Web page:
So whilst the God of the Jews, of Jesus and of the Apostles was, in a sense, 'further away' than the gods of antiquity (who were closer to man in nature), the relation was infinitely personal.

    The second and third phrases or verses, if we might call them that, was in direct response to the inherent dualism of gnosticism - it was a rejection of the common teaching of the demiurge that stood between God and man (although the demiurge in Plato is not so explicitly stated).

    This gnostic teaching generally - and here we must acknowledge that no two doctrines were precisely the same (one thing that all critics noted was that once error creeps in, error proliferates) - is anti-Christian and anti-Hebraic - the gnostic world of matter is essentially a second and subsequent evil creation - albeit a necessity - it is not 'good' in essence as Genesis states.

    The third again reinforces this idea, and again in the face of, as Quahom notes, gnostics who claim to possess either a secret teaching of Christ not made known to Christ's elected 12 (but apparently to the gnostics); or conversely to one of the 12 who chose not to tell it to the others (but to tell it to them); or that Christ was unable to make any of the 12 understand, whilst - to them - the message was clear.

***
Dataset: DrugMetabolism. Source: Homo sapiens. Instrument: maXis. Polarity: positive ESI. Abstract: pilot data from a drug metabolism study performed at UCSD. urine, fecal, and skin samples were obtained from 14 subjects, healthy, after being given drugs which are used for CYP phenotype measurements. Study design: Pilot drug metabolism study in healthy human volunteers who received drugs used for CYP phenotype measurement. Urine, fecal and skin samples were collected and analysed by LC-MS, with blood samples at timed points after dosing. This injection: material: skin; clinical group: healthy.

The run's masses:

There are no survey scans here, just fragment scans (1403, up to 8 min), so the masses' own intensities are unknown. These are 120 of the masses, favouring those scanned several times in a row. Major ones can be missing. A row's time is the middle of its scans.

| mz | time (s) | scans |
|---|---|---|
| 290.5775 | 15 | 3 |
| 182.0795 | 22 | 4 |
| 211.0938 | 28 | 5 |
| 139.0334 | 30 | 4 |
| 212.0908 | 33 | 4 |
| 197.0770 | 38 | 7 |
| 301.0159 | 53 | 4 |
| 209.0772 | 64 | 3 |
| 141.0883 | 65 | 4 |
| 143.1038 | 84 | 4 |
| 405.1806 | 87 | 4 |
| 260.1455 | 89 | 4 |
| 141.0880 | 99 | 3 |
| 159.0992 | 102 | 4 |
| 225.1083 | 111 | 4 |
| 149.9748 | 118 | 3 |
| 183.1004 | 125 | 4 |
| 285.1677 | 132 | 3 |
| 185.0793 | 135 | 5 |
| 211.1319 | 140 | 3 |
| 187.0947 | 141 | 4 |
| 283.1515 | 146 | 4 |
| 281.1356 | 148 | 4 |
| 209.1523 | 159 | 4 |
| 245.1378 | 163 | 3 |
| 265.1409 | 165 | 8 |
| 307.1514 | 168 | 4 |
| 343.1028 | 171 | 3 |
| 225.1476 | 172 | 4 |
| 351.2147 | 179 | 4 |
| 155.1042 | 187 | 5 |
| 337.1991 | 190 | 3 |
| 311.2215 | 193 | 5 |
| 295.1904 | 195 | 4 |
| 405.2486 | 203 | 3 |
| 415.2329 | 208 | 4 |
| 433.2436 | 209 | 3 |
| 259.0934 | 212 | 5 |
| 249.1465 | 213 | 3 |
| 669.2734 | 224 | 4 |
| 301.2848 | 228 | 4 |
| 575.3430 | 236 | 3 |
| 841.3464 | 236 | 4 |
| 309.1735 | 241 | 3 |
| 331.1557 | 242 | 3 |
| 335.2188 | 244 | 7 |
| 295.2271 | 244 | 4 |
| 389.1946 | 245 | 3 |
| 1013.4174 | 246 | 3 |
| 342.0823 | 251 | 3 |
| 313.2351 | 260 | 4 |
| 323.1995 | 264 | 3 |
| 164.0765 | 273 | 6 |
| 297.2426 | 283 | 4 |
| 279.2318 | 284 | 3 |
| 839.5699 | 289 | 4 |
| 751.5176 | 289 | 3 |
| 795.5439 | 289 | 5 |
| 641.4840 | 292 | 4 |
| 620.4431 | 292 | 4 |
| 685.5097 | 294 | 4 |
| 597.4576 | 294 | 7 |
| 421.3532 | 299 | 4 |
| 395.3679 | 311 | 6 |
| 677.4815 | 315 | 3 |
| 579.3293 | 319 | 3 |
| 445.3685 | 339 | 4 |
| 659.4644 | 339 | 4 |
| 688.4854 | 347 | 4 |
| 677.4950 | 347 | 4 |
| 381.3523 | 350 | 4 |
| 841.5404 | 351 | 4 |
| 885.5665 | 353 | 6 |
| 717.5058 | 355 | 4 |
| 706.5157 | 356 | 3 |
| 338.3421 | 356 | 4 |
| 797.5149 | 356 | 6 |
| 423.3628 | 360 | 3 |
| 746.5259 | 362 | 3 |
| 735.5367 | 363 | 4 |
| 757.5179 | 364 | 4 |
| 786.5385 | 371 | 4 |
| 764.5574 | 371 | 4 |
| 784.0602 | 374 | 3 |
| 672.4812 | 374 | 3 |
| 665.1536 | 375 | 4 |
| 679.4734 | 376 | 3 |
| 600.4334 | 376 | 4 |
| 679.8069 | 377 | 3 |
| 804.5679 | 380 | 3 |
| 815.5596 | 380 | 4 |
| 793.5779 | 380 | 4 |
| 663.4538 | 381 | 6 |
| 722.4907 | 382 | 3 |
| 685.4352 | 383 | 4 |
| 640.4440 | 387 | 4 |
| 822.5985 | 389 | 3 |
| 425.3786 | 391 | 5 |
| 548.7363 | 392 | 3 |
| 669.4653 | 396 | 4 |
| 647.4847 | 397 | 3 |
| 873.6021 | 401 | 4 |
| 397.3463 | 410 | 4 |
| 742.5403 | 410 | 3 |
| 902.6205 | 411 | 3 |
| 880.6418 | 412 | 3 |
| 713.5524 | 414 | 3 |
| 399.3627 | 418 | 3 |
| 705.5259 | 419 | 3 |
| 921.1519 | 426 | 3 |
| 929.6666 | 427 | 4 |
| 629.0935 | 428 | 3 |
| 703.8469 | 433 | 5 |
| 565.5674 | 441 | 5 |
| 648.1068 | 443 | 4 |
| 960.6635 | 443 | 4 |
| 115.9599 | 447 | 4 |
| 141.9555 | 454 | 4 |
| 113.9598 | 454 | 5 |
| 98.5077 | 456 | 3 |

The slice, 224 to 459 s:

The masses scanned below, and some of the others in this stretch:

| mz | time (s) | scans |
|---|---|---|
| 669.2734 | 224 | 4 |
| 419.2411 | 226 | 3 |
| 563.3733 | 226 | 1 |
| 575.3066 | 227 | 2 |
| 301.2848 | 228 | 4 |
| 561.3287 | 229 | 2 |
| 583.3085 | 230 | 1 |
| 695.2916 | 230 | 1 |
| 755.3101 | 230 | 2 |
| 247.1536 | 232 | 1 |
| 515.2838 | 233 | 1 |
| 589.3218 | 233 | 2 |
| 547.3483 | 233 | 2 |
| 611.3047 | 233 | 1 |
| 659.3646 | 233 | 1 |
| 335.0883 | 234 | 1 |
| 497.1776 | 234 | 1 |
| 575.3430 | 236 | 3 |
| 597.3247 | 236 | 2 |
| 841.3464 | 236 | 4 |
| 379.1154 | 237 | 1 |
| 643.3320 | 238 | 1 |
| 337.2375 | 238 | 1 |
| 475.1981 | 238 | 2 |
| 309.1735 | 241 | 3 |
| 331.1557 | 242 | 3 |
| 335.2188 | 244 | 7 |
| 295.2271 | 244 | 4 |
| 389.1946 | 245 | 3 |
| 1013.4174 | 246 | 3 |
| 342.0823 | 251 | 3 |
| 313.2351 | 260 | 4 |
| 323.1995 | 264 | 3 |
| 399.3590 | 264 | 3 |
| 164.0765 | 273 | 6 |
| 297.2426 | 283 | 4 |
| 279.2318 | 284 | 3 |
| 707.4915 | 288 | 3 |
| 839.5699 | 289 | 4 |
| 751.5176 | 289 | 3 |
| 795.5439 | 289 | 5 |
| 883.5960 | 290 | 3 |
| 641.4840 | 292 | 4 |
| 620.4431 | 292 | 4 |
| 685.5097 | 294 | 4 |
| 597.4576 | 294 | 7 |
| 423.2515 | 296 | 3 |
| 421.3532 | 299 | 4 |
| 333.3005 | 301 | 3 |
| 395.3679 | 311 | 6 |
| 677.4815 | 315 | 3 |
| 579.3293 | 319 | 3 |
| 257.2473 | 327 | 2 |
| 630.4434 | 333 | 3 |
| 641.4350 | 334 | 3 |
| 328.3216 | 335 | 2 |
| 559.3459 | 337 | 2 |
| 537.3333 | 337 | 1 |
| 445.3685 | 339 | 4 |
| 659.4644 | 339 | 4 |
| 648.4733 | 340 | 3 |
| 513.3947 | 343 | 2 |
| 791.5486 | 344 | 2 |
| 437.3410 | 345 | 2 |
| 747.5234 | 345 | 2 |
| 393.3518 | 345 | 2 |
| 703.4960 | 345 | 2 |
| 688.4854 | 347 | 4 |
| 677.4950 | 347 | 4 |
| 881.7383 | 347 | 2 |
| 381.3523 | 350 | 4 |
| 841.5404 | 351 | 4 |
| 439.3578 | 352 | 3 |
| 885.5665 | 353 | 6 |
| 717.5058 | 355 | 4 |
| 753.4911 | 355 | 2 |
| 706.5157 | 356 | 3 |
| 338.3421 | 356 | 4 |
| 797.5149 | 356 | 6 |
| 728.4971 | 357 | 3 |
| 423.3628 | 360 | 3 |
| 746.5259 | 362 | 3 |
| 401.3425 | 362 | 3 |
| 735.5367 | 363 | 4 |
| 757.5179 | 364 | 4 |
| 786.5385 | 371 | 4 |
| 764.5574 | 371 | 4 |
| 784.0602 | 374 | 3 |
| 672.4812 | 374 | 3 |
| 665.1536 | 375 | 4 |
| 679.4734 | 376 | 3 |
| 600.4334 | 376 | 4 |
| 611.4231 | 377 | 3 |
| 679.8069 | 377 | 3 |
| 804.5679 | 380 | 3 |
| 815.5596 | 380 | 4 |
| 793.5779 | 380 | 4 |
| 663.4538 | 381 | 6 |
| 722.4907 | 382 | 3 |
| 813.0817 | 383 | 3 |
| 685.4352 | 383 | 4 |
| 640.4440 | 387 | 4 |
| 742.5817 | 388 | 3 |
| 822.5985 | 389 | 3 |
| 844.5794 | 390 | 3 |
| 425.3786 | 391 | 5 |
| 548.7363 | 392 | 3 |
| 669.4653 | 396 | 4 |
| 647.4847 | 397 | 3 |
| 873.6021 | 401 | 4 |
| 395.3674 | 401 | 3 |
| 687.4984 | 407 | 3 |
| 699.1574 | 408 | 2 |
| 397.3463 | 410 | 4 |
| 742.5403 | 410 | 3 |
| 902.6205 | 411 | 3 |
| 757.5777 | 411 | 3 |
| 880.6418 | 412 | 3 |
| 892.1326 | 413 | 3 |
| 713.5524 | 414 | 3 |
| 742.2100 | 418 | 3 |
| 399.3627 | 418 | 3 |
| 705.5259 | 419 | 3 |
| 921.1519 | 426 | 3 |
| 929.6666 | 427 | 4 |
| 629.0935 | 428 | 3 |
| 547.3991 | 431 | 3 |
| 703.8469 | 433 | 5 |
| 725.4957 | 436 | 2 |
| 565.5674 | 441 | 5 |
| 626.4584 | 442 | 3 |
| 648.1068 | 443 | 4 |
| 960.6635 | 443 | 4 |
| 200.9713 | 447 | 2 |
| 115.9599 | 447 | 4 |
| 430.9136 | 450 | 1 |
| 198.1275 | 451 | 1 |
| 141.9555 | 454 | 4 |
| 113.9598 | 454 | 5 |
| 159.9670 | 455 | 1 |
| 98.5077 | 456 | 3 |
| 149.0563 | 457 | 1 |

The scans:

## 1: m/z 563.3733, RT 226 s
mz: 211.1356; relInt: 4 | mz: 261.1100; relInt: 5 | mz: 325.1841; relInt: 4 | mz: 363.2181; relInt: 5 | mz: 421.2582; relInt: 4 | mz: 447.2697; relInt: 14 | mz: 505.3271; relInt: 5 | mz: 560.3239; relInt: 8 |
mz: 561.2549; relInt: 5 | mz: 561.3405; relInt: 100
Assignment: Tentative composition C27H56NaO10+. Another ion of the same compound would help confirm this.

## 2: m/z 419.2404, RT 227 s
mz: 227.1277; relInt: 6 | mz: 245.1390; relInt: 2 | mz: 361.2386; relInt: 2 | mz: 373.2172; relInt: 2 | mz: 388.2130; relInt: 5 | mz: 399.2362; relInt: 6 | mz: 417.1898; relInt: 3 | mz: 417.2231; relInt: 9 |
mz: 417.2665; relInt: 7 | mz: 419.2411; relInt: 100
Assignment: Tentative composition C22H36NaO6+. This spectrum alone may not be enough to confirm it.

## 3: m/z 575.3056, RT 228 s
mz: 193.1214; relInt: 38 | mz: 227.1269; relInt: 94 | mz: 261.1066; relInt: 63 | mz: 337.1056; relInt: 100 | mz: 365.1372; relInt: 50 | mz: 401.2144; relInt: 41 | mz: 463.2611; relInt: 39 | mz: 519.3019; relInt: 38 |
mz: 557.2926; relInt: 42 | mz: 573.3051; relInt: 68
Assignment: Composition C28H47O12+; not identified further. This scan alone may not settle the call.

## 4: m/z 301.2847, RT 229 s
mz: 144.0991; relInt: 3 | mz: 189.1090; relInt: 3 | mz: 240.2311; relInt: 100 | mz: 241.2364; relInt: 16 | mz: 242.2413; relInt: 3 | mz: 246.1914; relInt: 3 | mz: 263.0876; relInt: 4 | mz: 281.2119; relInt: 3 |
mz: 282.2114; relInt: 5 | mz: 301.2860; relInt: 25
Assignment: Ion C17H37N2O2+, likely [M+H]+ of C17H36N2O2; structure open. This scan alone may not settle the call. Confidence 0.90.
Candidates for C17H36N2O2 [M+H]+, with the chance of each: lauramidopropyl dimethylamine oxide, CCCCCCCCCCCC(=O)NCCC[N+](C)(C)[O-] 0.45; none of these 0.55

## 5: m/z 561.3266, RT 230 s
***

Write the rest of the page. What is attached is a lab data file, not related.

In short, there is no secret or unseen world, or teaching, that was not revealed by Jesus to the 12, and by the 12 to their successors.

    Thomas
     
  10. Thomas

    Thomas Administrator Admin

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    ... and of course, I've jumped the gun.

    The text quoted is the revised Creed of Constantinople (381) not the Creed of Nicea (325) although the revised text was adopted under the name of Nicea at the Council of Chalcedon in 451.

    It should read:
    We believe in one God the Father all powerful,
    Maker of all things both seen and unseen


    mea culpa,

    Thomas
     
  11. flowperson

    flowperson Oannes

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    Thomas: